“I am being sent to the wilds of a barbaric country for something that I am not ashamed of,” Aimee had said to Catherine, her love for Pierre making her foolish and impetuous. “You are convinced that Pierre and I are not fit for each other and will never marry, so why should I do this thing for you?”

Catherine’s thunderous expression almost had Aimee backing down, but she’d thought of Pierre bravely standing in front of her and known that she could do no less for him.

To her surprise, Catherine’s expression had slowly lessened to thoughtfulness. “You are right, of course. You have no incentive to do as I say while you are ‘banished,’ as you call it. Send me reports on the Scottish queen, detailed reports that tell me what she is up to, and I will allow you to return to the French court. If Pierre is still waiting, you may have him.”

Shivering from the deep cold that seeped through the dark stone of Holyrood Palace, drawn away from her reveries, Aimee swiped at a lone tear and headed back to the escritoire, where she put her finished letter to Pierre and her unfinished letter to Catherine in a drawer beneath her prayer book.

Catherine was expecting a report from Aimee on Mary’s activities, but Aimee had nothing to report. Mary had been kind to her, and they had exchanged stories of growing up in France, but that was the extent of their conversations. If Catherine thought Queen Mary would divulge all her secrets to Aimee, then she was sorely mistaken.

A scratch at the door preceded her maid entering. “What gown will you be wearing tonight, my lady?”

Aimee closed her eyes and drew in a deep breath. “Whatever you think is best, Hannah.”

Hannah went about the room, picking up this and that, presumably putting together Aimee’s clothing for the evening. Another evening spent with Mary and her entourage, pretending that she was happy and that she actually wanted to be here, when her heart was really in France with Pierre.

Arrived from Spain a few months before, Simon spotted Will right away in Mary’s Presence Chamber, but as always, they didn’t acknowledge each other. Simon made his way to the edge of the room and positioned himself close to the musicians. Mary was on the other side of the room, which was surprising. She held these salons nightly but most nights was absent from them. She was sickly, they said. An ailment that baffled all her physicians and was particularly concerning as she was carrying within her the next king or queen of Scotland.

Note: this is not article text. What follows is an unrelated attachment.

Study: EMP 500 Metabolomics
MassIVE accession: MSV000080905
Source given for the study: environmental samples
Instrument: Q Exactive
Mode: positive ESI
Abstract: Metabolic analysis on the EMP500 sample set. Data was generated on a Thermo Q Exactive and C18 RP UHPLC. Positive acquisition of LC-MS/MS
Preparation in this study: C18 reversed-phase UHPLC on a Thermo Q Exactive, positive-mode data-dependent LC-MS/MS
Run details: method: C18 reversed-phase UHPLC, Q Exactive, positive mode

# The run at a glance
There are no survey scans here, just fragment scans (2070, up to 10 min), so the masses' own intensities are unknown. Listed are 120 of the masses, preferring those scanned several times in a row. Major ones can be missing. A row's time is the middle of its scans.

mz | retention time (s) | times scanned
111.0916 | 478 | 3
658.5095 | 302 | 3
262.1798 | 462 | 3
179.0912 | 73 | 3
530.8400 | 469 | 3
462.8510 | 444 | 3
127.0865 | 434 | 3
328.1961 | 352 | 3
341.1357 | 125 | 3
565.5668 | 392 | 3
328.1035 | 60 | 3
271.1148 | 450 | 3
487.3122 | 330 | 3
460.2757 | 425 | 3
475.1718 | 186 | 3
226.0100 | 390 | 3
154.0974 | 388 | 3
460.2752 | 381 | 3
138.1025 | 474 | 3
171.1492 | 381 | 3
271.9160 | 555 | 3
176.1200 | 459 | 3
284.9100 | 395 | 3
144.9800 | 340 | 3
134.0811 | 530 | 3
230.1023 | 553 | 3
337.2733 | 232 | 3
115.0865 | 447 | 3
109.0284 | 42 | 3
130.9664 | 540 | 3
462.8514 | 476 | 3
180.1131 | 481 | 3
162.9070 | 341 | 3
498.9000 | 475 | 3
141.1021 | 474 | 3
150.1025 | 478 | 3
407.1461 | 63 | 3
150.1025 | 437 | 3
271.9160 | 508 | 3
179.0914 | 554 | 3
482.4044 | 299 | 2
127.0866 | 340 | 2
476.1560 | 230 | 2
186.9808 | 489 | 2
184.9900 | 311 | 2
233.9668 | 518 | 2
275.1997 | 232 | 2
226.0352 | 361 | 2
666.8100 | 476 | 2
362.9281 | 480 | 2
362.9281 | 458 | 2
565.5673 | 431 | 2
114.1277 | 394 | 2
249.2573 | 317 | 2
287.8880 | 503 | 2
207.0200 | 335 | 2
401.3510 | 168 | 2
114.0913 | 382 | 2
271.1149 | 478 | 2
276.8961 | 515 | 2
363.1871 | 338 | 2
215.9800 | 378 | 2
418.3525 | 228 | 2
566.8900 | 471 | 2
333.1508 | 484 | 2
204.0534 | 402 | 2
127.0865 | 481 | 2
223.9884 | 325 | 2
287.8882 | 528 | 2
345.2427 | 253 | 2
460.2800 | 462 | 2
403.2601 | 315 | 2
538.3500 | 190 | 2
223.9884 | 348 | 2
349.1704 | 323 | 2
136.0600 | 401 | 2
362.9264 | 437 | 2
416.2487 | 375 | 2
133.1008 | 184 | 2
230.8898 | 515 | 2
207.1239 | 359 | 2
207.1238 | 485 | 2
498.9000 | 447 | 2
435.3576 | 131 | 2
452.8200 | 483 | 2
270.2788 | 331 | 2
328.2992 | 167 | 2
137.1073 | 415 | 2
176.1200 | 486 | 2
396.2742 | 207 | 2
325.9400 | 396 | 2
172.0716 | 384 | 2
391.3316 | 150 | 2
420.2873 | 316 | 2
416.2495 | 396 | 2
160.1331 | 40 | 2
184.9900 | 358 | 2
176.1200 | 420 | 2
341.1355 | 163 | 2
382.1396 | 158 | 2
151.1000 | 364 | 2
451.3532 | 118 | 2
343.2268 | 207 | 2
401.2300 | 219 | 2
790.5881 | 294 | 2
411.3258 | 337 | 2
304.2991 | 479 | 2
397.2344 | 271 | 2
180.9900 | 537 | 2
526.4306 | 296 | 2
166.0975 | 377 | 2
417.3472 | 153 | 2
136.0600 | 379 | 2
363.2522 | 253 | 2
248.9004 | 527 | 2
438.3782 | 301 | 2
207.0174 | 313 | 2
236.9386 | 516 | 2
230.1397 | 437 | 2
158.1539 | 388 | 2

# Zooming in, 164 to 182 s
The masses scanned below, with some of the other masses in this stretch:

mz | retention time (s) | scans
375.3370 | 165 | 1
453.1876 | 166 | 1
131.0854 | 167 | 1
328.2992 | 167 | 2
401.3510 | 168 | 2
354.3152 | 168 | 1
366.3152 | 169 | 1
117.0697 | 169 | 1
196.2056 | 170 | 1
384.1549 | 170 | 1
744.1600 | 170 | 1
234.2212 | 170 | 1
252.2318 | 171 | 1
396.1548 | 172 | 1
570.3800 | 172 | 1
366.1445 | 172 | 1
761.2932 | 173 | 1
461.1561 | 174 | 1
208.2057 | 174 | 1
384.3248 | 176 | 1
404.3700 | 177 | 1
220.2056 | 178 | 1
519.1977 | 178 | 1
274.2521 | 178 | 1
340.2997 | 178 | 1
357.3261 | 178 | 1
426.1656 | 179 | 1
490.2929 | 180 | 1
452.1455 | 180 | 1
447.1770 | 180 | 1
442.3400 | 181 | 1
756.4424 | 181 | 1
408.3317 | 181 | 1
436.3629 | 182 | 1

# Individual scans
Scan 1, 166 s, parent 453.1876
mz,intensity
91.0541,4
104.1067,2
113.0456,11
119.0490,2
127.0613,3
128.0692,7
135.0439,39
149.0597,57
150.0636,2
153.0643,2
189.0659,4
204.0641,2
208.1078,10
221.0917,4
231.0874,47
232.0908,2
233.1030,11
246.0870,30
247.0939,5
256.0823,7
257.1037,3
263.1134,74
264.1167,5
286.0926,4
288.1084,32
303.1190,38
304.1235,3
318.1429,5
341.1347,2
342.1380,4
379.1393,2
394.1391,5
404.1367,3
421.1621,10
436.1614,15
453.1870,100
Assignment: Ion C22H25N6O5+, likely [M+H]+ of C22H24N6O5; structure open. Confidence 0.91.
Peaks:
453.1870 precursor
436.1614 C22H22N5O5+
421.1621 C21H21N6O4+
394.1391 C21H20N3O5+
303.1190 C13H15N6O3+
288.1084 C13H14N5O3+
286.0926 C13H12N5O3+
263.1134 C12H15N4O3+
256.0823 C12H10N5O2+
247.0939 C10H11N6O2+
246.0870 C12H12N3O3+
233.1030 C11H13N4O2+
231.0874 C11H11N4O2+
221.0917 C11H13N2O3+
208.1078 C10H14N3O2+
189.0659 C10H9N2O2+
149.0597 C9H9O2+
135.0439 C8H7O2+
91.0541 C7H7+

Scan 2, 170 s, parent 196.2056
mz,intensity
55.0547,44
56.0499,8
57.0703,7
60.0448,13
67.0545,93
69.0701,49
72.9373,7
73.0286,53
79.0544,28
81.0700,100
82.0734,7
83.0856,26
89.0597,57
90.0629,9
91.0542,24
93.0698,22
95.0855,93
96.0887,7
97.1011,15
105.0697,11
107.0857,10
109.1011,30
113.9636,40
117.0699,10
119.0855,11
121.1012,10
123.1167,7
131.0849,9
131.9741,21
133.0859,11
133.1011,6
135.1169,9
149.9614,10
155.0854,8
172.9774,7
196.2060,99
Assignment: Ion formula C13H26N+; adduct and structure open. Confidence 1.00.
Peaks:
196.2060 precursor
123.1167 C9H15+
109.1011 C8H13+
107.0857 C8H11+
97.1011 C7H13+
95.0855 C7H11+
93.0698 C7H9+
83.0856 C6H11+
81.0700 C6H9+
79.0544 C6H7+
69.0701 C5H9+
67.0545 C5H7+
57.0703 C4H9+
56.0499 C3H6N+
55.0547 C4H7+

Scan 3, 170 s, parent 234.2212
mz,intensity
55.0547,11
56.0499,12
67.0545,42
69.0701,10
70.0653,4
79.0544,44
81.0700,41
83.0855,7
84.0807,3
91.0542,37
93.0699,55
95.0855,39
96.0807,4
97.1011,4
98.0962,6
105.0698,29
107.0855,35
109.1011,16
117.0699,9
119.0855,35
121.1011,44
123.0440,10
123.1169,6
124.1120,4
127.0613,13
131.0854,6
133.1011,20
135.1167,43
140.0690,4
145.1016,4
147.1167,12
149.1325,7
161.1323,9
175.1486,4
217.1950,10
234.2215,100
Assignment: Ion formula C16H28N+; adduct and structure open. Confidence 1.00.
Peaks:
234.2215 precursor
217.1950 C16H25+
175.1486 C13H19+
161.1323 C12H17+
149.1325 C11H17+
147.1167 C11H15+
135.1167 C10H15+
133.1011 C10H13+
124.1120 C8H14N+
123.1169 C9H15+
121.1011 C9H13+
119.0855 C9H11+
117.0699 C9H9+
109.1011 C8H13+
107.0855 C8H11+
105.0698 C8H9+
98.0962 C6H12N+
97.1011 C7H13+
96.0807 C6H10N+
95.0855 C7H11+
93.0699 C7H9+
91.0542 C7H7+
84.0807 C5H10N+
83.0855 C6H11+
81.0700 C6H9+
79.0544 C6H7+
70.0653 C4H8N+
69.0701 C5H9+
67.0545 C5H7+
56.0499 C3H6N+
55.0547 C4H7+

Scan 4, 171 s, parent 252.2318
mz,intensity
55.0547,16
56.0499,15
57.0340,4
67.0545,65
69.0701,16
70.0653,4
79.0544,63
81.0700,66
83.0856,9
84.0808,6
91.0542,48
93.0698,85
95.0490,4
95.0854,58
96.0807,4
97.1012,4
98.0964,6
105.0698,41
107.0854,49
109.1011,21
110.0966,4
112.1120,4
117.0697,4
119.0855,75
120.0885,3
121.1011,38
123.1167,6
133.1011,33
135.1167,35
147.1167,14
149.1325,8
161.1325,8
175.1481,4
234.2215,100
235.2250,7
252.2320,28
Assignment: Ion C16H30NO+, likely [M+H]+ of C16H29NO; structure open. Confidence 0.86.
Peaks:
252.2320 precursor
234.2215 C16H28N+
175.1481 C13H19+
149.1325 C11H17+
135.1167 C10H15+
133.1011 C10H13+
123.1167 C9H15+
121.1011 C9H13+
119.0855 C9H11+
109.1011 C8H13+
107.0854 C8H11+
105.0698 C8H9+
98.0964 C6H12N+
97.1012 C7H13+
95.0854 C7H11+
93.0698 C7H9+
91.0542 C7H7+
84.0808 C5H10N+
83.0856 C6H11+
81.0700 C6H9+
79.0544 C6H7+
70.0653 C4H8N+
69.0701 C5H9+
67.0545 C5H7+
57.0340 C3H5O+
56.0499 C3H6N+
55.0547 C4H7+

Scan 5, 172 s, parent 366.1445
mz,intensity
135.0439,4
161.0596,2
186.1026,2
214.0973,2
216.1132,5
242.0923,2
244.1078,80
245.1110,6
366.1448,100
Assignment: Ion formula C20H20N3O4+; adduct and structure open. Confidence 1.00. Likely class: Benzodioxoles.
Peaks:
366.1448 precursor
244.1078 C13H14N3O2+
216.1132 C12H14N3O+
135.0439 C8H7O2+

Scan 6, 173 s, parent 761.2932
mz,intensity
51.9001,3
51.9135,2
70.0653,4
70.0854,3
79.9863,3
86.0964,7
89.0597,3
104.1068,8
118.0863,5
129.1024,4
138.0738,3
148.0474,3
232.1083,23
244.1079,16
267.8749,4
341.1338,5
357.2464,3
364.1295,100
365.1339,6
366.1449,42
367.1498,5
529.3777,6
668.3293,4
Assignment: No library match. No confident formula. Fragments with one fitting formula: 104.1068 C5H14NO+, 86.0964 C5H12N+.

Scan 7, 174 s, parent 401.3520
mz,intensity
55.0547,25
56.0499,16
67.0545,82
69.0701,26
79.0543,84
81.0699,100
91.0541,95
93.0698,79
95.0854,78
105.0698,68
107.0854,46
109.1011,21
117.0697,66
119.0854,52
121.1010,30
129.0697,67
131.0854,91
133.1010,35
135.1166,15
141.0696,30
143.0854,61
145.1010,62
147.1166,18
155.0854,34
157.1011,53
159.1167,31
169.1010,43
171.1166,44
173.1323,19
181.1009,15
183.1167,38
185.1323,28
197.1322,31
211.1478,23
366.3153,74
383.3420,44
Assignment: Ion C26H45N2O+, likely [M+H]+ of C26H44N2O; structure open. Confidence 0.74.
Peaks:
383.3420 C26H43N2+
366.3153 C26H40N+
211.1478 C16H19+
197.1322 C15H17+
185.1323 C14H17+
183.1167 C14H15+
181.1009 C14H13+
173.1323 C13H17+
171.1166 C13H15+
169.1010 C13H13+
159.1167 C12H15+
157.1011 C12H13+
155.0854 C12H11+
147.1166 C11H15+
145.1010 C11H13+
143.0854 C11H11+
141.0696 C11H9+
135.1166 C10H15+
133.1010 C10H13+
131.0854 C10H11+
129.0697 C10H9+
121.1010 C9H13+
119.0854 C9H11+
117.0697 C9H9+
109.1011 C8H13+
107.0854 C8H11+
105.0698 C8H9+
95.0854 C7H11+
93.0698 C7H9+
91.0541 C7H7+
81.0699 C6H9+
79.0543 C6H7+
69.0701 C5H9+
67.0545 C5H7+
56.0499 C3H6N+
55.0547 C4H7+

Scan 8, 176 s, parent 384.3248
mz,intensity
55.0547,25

Tonight she was in the far corner with the Maries—an odd group of four women who had been with Mary and served her all her life. All were named Marie, and they were fiercely loyal to their queen.

Will scanned the room and noted that Rizzio, Mary’s most trusted adviser, was present, as well as James Hepburn, Earl of Bothwell, the man in charge of Mary’s security and, some said, the power behind her throne. Simon observed Bothwell from afar, not at all trusting the loudmouthed man whom Mary seemed to admire.

Conspicuously absent was the king, Lord Darnley. But his absence was not surprising, as it was known by all that the king and queen did not get along well. How they had managed to create a child without killing each other was beyond Simon.

Scattered about was the typical gaggle of richly dressed, brightly colored courtesans, huddled in groups here and there, talking, laughing, and generally being a nuisance. Good Lord, but had he ever been that young and naive? He certainly hoped not but feared so.

His wandering gaze landed on a lone woman standing at the edge of the group. He remembered seeing her before but had never had the pleasure of meeting her. For some reason, she always caught his attention when they were in a room together. It had to be her midnight-black hair or the contrast of her light gray eyes. She was always flitting silently through the room, occasionally speaking to Mary or the other women. He never saw her flirt. In fact, she tended to shy from the men in the room.

Simon watched in amusement as she made her way toward the queen in a roundabout fashion. She definitely had a purpose tonight as she edged toward Mary and the entourage of Maries. He wondered what it was that had her so focused.

The musicians struck up their tune, and the crowds merged together then re-formed into different groupings, and he lost sight of the dainty little magpie.

Copyright © 2017 by Sharon Cullen.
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Sharon Cullen is the USA Today bestselling author of the Highland Pride series (Sutherland’s Secret, MacLean’s Passion, Campbell’s Redemption) as well as many novels of Regency romance, romantic suspense, paranormal romance, and contemporary romance. If you’d like to find out more about the author and her books, you can visit her blog or her website. She is addicted to social networking, so you can find her on Facebook and Twitter. Friend her! Like her! Follow her! She’d love to hang out with you and talk about her passion: books.